He knew he ought to be happy that he was working. Most of the guys he'd grown up with around Patterson Park in Baltimore were out of unemployment insurance and looking for anything to bring money in -- from delivering newspapers to cutting grass to delivering pizzas. Some of them were down at the park at night, vying with teenaged boys to sell themselves. The fucking recession was tearing guys' balls off.

Only, an MBA was supposed to be a sure meal ticket. He was supposed to have gone from student jeans to Sachs Fifth Avenue suits. When he didn't find any seventy thousand-dollar offers last year when he got his degree, he decided to give himself six months in Europe. International businesses needed guys who knew something about the world. They were supposed to fall all over themselves if the guy could speak any language other than English.

He'd done that. He probably knew more about business in Europe than that dumb ass Treasury Secretary who's one qualification for the job was that he owned the largest funeral services in America and contributed a million bucks to the president's two campaigns. He even spoke German -- maybe not as well as Emil spoke English, but he could get by.

And he still didn't have a permanent desk job. He still couldn't get his foot on the first rung of the corporate ladder.

Maybe Karl did have the right idea. He and Emil could come up with something they both could do. Karl had said he'd set them up He stuffed his hands in his jeans and shivered at the wind off the river. He needed to talk to Emil about coming up with something. He grinned as a thought struck him. Success in business didn't depend on how good a guy was, what he knew, or even whom he knew. It depended on whom he blew. If that's any indicator, he chuckled to himself, then Emil and I are sure to be a success, whatever we do. Karl is the best.

Entering the park across from the Tidal Basin, he looked out over the Jefferson Memorial as he made his way down to the river. He heard the helicopters before he saw them.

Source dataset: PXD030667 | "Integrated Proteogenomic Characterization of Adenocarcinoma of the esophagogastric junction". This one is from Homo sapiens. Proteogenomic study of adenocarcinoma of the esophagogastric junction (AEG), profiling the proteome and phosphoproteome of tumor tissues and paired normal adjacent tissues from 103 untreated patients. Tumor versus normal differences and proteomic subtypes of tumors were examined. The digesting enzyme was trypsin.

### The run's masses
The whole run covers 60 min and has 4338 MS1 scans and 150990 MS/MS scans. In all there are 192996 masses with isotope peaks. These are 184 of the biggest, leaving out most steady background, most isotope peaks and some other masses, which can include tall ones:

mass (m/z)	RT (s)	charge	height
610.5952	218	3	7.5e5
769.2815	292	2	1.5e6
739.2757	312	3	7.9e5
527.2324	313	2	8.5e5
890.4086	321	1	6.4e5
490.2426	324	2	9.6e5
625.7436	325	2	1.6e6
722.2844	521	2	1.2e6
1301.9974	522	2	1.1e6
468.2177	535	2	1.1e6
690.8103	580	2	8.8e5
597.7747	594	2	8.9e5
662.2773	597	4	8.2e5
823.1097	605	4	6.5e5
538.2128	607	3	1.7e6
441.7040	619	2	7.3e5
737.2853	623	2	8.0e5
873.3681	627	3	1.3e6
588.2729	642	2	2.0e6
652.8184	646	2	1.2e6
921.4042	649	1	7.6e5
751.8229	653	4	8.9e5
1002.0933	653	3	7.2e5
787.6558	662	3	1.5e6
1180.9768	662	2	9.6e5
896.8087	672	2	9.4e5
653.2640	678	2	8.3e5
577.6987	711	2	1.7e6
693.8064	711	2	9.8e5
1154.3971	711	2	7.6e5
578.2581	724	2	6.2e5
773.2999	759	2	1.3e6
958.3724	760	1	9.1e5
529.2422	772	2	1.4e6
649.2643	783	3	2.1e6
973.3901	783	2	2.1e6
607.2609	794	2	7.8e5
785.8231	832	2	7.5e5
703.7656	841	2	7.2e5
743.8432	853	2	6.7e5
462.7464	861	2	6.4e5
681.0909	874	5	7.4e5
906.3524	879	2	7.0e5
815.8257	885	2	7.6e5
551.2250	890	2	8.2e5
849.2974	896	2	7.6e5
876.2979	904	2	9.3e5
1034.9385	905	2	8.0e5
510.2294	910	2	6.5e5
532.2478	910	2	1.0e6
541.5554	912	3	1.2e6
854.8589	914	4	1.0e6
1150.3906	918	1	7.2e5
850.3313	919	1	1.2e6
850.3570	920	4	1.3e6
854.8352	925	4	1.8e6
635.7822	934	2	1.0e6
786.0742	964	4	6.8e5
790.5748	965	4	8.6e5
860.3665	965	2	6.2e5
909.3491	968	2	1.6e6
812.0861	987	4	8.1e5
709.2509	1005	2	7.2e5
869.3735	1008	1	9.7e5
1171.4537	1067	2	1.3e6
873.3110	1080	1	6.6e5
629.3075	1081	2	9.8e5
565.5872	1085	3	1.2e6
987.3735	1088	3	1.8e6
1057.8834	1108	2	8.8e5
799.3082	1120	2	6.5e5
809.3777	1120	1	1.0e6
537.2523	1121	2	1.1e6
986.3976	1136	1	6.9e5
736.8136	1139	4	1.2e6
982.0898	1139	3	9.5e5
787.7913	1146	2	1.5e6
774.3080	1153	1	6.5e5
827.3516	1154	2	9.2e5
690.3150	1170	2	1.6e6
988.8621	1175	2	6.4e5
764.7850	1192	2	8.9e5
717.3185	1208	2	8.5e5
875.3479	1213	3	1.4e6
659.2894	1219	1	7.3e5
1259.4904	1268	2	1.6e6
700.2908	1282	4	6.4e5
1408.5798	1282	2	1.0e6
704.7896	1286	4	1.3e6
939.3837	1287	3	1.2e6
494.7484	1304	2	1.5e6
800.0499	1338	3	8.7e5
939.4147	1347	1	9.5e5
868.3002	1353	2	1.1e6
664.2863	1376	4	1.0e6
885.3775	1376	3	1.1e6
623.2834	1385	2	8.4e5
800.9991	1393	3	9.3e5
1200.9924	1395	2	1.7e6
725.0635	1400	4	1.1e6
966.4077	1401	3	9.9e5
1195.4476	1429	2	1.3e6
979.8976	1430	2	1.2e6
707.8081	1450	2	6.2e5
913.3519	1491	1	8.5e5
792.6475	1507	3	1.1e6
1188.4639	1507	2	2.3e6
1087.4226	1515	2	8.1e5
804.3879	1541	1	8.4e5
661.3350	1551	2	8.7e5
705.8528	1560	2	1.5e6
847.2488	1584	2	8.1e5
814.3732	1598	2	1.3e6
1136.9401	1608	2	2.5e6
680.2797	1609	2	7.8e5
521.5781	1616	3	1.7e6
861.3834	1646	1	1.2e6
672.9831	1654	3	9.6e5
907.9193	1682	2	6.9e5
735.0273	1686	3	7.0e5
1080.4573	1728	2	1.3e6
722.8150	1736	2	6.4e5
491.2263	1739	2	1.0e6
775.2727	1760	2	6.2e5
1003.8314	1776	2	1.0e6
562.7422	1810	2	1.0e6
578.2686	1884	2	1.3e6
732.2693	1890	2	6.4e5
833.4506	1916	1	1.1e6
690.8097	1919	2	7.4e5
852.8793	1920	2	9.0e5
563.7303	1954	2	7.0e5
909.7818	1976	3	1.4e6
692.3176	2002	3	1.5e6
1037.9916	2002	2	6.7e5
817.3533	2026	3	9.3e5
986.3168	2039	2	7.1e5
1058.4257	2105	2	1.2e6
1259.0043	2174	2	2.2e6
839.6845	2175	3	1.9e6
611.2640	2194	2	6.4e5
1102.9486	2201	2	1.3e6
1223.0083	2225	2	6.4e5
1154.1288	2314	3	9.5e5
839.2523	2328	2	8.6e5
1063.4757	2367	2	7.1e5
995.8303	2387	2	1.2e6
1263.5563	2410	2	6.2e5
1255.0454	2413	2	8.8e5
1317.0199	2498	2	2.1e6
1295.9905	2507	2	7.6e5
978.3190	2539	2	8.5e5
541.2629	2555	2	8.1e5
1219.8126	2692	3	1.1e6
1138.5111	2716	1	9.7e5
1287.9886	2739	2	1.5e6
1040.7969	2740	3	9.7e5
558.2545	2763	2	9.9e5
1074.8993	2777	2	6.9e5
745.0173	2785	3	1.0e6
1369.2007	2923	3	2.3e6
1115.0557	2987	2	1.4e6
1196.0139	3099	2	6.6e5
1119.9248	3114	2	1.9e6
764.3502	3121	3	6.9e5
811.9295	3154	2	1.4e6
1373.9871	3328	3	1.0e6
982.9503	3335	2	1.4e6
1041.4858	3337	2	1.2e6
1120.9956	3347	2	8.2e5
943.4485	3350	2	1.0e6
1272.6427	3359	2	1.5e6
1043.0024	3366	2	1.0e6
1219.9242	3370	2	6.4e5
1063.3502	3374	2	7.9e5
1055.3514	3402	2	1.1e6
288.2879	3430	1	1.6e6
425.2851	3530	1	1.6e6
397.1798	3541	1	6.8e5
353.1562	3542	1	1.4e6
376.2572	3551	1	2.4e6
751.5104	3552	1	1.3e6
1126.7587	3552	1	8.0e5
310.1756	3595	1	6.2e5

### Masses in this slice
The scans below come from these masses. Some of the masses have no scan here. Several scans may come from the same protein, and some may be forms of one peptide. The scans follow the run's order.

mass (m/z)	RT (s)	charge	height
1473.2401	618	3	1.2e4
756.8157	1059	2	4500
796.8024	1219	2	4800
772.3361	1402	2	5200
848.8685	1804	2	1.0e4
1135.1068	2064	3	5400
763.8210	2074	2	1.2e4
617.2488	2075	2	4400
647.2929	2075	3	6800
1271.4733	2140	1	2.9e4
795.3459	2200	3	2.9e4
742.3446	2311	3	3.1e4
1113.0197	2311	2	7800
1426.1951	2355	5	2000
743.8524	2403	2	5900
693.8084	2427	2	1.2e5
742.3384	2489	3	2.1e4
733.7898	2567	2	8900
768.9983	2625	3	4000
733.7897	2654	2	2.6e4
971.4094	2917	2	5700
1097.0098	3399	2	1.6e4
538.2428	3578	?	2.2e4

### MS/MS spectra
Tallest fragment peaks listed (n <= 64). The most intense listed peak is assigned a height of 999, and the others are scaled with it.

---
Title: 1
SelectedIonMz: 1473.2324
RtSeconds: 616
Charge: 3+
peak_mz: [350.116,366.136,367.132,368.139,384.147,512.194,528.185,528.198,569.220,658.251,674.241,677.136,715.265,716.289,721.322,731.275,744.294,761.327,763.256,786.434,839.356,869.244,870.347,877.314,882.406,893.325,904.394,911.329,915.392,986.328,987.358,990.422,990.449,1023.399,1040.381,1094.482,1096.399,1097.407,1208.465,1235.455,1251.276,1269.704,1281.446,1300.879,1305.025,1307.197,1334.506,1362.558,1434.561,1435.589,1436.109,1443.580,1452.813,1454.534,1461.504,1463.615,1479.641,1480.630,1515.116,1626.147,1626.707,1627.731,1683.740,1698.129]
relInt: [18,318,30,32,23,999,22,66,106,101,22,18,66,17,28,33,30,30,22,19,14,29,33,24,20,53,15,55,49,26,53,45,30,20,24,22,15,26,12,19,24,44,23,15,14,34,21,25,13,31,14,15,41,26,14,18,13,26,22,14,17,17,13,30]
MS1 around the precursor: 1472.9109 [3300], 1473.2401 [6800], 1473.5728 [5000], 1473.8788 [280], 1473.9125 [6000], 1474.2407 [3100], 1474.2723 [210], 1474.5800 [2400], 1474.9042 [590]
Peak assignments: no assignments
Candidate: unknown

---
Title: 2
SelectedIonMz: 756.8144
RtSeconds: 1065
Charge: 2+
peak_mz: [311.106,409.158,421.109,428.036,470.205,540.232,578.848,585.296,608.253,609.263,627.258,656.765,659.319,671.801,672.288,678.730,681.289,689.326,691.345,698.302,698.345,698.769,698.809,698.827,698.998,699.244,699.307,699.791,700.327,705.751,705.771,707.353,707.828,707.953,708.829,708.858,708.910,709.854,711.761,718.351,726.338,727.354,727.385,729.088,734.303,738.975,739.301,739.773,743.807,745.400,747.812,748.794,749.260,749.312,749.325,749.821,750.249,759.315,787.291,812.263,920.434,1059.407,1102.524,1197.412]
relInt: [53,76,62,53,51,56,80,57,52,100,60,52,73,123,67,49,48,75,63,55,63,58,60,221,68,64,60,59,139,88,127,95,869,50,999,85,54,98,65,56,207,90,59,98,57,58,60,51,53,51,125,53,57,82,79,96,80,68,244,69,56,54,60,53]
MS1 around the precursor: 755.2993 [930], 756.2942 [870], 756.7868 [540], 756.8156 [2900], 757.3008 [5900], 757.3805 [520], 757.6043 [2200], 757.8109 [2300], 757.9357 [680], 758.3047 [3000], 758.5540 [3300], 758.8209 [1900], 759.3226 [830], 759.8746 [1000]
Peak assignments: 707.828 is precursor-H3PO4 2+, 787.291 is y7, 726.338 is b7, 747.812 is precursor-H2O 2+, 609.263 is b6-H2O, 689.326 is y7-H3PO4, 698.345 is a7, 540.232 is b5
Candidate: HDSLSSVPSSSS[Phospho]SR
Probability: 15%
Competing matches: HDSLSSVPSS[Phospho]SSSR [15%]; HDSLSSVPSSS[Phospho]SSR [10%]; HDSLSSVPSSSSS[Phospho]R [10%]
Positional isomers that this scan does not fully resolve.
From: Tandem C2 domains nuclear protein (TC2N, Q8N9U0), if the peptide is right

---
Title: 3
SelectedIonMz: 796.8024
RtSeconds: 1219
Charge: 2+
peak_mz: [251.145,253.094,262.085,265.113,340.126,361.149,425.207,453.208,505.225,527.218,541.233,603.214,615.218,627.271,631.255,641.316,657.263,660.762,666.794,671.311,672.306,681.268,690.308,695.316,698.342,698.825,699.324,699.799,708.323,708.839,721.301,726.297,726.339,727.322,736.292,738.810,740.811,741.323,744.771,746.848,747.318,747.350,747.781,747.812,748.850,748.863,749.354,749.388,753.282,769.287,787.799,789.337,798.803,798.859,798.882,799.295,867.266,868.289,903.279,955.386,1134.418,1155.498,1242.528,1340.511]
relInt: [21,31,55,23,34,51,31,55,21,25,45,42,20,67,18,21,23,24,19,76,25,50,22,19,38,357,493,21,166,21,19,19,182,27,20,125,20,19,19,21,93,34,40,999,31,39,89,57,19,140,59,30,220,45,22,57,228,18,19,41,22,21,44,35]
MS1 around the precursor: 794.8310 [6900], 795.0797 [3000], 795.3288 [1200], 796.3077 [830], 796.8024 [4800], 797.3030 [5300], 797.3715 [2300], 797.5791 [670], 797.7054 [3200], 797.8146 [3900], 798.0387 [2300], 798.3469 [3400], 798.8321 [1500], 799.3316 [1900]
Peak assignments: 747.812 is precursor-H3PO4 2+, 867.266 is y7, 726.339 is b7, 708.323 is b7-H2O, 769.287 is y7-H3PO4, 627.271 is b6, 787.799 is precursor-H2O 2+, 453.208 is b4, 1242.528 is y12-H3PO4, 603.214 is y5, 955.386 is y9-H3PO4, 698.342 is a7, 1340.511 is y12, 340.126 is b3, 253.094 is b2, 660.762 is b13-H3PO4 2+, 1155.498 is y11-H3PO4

The first one rose above the Fourteenth Street Bridge from somewhere near the Iwo Jima Monument and started up the Potomac towards Georgetown. Four more followed, staying in formation over the middle of the river.

As they came towards him, Tom mused on just how like an angry insect they looked. Like wasps. The first chopper pulled even with him and he was looking into an open bay. A guy his age sat in the bay at a fixed machine gun that was pointed at Tom. "What the fuck!" he growled.

He wasn't scared. He was just shocked. He stood on the riverbank staring as each helicopter passed him. Each had a manned machine gun sticking out of its open bay.

What in the hell is the army up to? Tom asked himself. This is America!

He continued to stand at the riverbank staring unseeingly at Virginia on the other side of the water. The pink haze of cherry blossoms was forgotten. "Something's not right with this," he mumbled finally.

He reckoned that the traffic incident back at the Capitol and these helicopters were somehow related. It could even fit in with this fascist thing that Karl and Emil were so hopped up about. He just couldn't see how.